Supported by the UK's Natural Environment Research Council (NERC) and India's Department of Biotechnology (DBT), the cross-disciplinary team includes researchers from Newcastle University, the James Hutton Institute in Scotland, IIT Gandhinagar and IIT Madras. Newcastle University collaborator Professor David Graham noted: “This project has huge potential because it will study AMR spread in a more quantitative and predictive manner, which is urgently needed for assessing environmental exposure risk.
“Further, it combines studies at various scales, ranging from the genetics of resistance gene exchange to metagenomics to micro- and macro-scale numerical modelling, which to our knowledge, has never been done before.”
The scientific advances will also allow the team to compare the effectiveness of different interventions, such as separate treatment of waste streams from manufacturing of antibiotics, decentralised sewage treatment or containment reservoirs.
And, this is where another major UK-India academic collaboration comes in - the SELECTAR project, which also includes experts from the University of Birmingham as well as the University of Leeds, Aligarh Muslim University, Panjab University, CSIR-Central Drug Research Institute, in Lucknow, Indian Institute of Technology (IIT) Delhi, Jamia Millia Islamia University, in Delhi.
Most of the world's antibiotics are produced in Indian pharmaceutical factories - either by chemical synthesis or growing vast numbers of the micro-organisms which naturally produce them. Either method generates large quantities of waste, potentially containing active antibiotics and chemicals which may be toxic to bacteria and other cell types. This waste goes through treatment plants before being released into the environment.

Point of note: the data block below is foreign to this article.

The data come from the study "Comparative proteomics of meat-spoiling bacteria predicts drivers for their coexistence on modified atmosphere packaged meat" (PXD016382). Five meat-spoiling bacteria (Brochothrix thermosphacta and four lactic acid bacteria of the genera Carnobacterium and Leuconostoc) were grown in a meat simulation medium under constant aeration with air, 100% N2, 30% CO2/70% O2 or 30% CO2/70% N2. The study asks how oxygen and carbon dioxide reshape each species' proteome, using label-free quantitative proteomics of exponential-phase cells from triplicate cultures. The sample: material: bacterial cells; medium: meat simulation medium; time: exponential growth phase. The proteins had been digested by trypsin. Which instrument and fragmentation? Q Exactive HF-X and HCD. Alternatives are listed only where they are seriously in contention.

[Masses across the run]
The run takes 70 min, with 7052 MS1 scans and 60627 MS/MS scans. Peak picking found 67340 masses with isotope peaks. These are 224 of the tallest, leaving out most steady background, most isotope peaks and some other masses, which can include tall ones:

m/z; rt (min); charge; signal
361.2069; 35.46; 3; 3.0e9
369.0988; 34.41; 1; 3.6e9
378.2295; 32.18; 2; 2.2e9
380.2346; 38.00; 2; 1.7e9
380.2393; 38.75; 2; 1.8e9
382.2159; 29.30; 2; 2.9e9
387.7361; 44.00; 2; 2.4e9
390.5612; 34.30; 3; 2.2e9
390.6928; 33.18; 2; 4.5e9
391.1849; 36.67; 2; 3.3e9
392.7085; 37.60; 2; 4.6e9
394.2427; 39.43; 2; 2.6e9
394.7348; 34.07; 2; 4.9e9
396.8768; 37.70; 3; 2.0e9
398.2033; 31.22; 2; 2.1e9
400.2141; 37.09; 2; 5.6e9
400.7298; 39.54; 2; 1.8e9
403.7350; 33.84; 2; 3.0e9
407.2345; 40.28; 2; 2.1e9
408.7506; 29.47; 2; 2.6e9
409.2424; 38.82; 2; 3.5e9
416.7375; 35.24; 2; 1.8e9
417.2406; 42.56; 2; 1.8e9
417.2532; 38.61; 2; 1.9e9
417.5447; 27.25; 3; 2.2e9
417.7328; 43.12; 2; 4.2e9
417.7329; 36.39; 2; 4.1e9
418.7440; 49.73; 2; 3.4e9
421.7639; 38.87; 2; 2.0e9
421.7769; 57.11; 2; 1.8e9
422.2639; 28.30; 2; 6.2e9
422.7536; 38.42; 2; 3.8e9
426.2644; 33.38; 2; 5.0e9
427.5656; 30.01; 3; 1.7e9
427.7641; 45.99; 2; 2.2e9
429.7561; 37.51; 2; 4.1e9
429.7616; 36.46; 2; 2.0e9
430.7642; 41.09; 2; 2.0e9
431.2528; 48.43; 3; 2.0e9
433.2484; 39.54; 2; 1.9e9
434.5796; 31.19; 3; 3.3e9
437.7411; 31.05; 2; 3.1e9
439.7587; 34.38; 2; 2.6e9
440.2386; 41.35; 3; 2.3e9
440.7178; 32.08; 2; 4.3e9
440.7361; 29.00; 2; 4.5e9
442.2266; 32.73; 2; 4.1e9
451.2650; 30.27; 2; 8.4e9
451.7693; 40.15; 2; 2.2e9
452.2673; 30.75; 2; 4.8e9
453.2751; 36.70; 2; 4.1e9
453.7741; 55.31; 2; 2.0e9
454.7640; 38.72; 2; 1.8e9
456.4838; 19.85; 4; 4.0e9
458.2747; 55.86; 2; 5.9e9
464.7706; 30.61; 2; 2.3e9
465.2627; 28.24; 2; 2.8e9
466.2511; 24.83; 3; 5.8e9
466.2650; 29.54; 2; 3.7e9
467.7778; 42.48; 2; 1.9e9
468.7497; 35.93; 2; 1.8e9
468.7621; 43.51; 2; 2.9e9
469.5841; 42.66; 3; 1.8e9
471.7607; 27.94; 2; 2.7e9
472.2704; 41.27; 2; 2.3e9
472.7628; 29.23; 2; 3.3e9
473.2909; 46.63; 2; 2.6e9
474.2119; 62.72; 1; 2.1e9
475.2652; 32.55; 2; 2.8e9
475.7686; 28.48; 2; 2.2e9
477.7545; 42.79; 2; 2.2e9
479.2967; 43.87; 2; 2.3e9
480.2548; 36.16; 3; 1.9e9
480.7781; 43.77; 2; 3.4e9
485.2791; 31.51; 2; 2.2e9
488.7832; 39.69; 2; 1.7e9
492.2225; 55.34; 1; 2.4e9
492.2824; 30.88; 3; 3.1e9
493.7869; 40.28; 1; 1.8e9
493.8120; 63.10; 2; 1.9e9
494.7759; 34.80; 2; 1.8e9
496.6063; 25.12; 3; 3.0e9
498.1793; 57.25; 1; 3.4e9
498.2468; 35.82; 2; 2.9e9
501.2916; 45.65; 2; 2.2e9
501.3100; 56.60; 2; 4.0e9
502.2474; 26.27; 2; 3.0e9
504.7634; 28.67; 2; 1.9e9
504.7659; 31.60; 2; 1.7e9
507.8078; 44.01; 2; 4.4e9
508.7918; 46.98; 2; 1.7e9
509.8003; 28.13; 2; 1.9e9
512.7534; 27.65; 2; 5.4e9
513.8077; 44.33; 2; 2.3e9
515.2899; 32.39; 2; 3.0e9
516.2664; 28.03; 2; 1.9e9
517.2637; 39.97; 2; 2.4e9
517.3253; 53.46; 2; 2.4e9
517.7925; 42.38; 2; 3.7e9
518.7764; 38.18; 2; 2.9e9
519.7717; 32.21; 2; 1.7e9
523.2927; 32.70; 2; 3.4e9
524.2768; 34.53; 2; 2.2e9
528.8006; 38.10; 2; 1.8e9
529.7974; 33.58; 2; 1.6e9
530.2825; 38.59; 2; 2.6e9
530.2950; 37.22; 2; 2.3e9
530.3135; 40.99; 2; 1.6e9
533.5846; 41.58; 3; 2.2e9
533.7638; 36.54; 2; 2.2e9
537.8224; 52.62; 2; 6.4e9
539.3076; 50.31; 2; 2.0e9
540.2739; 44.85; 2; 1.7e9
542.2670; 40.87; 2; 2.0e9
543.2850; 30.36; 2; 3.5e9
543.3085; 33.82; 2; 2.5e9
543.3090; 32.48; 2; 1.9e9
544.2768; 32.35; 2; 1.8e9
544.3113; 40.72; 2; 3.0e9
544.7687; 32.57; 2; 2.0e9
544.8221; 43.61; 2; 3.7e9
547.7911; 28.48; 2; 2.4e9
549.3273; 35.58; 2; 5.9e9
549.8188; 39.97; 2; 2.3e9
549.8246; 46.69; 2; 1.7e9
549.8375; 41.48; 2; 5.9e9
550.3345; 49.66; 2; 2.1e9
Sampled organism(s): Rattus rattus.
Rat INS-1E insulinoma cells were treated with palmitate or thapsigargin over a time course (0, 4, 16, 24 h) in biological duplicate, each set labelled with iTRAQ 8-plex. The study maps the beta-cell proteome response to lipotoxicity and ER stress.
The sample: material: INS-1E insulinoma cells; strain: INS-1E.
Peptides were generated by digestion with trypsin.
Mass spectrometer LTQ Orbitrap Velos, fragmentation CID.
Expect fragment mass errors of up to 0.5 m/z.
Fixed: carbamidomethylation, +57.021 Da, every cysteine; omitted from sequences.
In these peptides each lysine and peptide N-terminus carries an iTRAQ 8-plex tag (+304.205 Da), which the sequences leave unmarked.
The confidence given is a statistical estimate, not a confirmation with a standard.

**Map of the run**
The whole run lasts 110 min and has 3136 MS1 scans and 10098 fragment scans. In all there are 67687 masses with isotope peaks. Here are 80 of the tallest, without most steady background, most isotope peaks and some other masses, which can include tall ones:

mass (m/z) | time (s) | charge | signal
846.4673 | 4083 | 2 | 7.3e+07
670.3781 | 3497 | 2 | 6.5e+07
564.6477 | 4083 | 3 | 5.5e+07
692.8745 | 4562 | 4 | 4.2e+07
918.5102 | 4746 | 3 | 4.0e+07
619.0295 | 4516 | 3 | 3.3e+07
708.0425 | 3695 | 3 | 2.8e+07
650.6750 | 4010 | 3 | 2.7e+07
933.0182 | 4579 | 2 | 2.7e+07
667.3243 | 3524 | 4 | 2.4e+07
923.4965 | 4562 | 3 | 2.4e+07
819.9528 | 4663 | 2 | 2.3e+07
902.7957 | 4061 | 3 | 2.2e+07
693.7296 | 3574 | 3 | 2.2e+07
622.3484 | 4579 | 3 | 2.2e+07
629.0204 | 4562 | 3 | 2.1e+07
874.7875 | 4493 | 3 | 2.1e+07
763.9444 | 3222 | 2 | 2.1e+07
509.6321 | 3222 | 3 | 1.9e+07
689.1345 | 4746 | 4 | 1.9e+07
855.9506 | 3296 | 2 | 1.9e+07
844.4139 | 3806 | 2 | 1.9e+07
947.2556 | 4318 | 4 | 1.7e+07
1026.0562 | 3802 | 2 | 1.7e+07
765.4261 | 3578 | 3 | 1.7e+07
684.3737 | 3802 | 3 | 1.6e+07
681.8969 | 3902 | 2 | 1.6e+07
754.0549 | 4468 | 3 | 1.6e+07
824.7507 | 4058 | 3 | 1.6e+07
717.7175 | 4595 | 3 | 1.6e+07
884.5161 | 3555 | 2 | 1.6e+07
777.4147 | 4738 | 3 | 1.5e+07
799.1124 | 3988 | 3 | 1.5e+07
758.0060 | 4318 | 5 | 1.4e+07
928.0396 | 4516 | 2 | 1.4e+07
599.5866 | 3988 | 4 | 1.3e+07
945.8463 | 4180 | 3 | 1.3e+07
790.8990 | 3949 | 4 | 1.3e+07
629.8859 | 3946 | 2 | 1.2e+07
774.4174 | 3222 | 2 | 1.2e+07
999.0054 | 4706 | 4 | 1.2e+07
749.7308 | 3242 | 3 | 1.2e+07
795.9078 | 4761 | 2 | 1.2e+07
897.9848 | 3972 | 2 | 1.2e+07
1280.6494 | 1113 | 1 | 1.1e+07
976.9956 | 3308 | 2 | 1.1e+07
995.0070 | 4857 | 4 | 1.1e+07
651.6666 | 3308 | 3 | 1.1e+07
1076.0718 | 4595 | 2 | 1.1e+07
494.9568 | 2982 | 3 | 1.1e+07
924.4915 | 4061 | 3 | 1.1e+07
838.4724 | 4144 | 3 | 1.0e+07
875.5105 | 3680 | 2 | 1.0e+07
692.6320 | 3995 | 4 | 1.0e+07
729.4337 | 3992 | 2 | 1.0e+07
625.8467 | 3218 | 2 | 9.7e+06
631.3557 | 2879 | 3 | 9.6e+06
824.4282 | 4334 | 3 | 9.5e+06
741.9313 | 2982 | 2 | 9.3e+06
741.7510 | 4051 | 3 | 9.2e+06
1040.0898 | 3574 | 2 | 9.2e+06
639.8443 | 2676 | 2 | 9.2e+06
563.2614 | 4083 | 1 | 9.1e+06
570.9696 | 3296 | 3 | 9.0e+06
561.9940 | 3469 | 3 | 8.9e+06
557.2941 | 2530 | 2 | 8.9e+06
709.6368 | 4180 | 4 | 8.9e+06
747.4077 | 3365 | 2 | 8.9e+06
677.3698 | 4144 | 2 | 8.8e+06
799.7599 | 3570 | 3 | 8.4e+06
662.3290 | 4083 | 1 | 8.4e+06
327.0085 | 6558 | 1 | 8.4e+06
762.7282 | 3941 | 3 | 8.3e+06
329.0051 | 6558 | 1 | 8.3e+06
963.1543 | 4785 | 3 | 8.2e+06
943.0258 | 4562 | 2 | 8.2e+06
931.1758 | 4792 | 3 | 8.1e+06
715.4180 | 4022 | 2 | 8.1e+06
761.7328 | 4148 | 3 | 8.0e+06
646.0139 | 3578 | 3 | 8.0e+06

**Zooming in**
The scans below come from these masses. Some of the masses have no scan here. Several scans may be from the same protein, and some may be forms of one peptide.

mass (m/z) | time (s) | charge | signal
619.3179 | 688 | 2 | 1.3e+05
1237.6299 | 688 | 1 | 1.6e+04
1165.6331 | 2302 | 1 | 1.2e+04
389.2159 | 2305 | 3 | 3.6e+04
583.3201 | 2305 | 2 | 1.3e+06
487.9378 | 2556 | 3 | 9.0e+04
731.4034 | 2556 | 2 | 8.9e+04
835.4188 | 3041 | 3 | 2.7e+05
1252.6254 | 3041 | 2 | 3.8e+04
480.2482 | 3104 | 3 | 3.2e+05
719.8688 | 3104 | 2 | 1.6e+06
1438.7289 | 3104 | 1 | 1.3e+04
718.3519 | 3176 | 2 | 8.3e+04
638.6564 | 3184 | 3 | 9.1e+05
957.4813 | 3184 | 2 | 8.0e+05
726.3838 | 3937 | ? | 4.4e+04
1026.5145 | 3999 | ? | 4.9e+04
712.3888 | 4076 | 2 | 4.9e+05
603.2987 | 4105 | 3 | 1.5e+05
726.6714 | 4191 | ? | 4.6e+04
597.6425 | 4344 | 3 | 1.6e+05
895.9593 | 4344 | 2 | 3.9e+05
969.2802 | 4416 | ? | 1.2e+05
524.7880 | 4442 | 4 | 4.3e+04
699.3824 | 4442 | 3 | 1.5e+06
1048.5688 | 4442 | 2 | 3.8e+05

Waste generated by India's drug manufacturing industry could be damaging environmental bacteria and creating “superbugs” that are resistant to antibiotics - prompting the new UK-India scientific intervention. The joint British and Indian research team will work to investigate the impact of waste release on microbial ecosystems - determining how much active antibiotic is released and which other potentially toxic chemicals are contained in the waste that may affect bacteria.
The SELECTAR project, backed by over £790,000 of funding also from UKRI's Fund for International Collaboration, will sample environments into which antibiotic production waste is released, and compare them to pristine environments.
Project lead Professor Alan McNally, from the University of Birmingham, explained: “Without antibiotics we are unable to treat the majority of infectious diseases and chronic infections. Antibiotics prevent the deaths of patients suffering from respiratory diseases such as CF and COPD, and are the corner stone of treatments for cancer and leukaemia.
“However, manufacturing these wonder drugs generates waste which is treated before being released into the environment, creating an enormous potential issue. Put simply, the more we expose bacteria to antibiotics the more likely they may be to evolve resistance to the drugs meaning they can't be used to treat infections.
“We desperately need to know exactly how much the release of antibiotic production waste leads to increasing antimicrobial resistance, which could ultimately plunge medicine back into the dark ages.”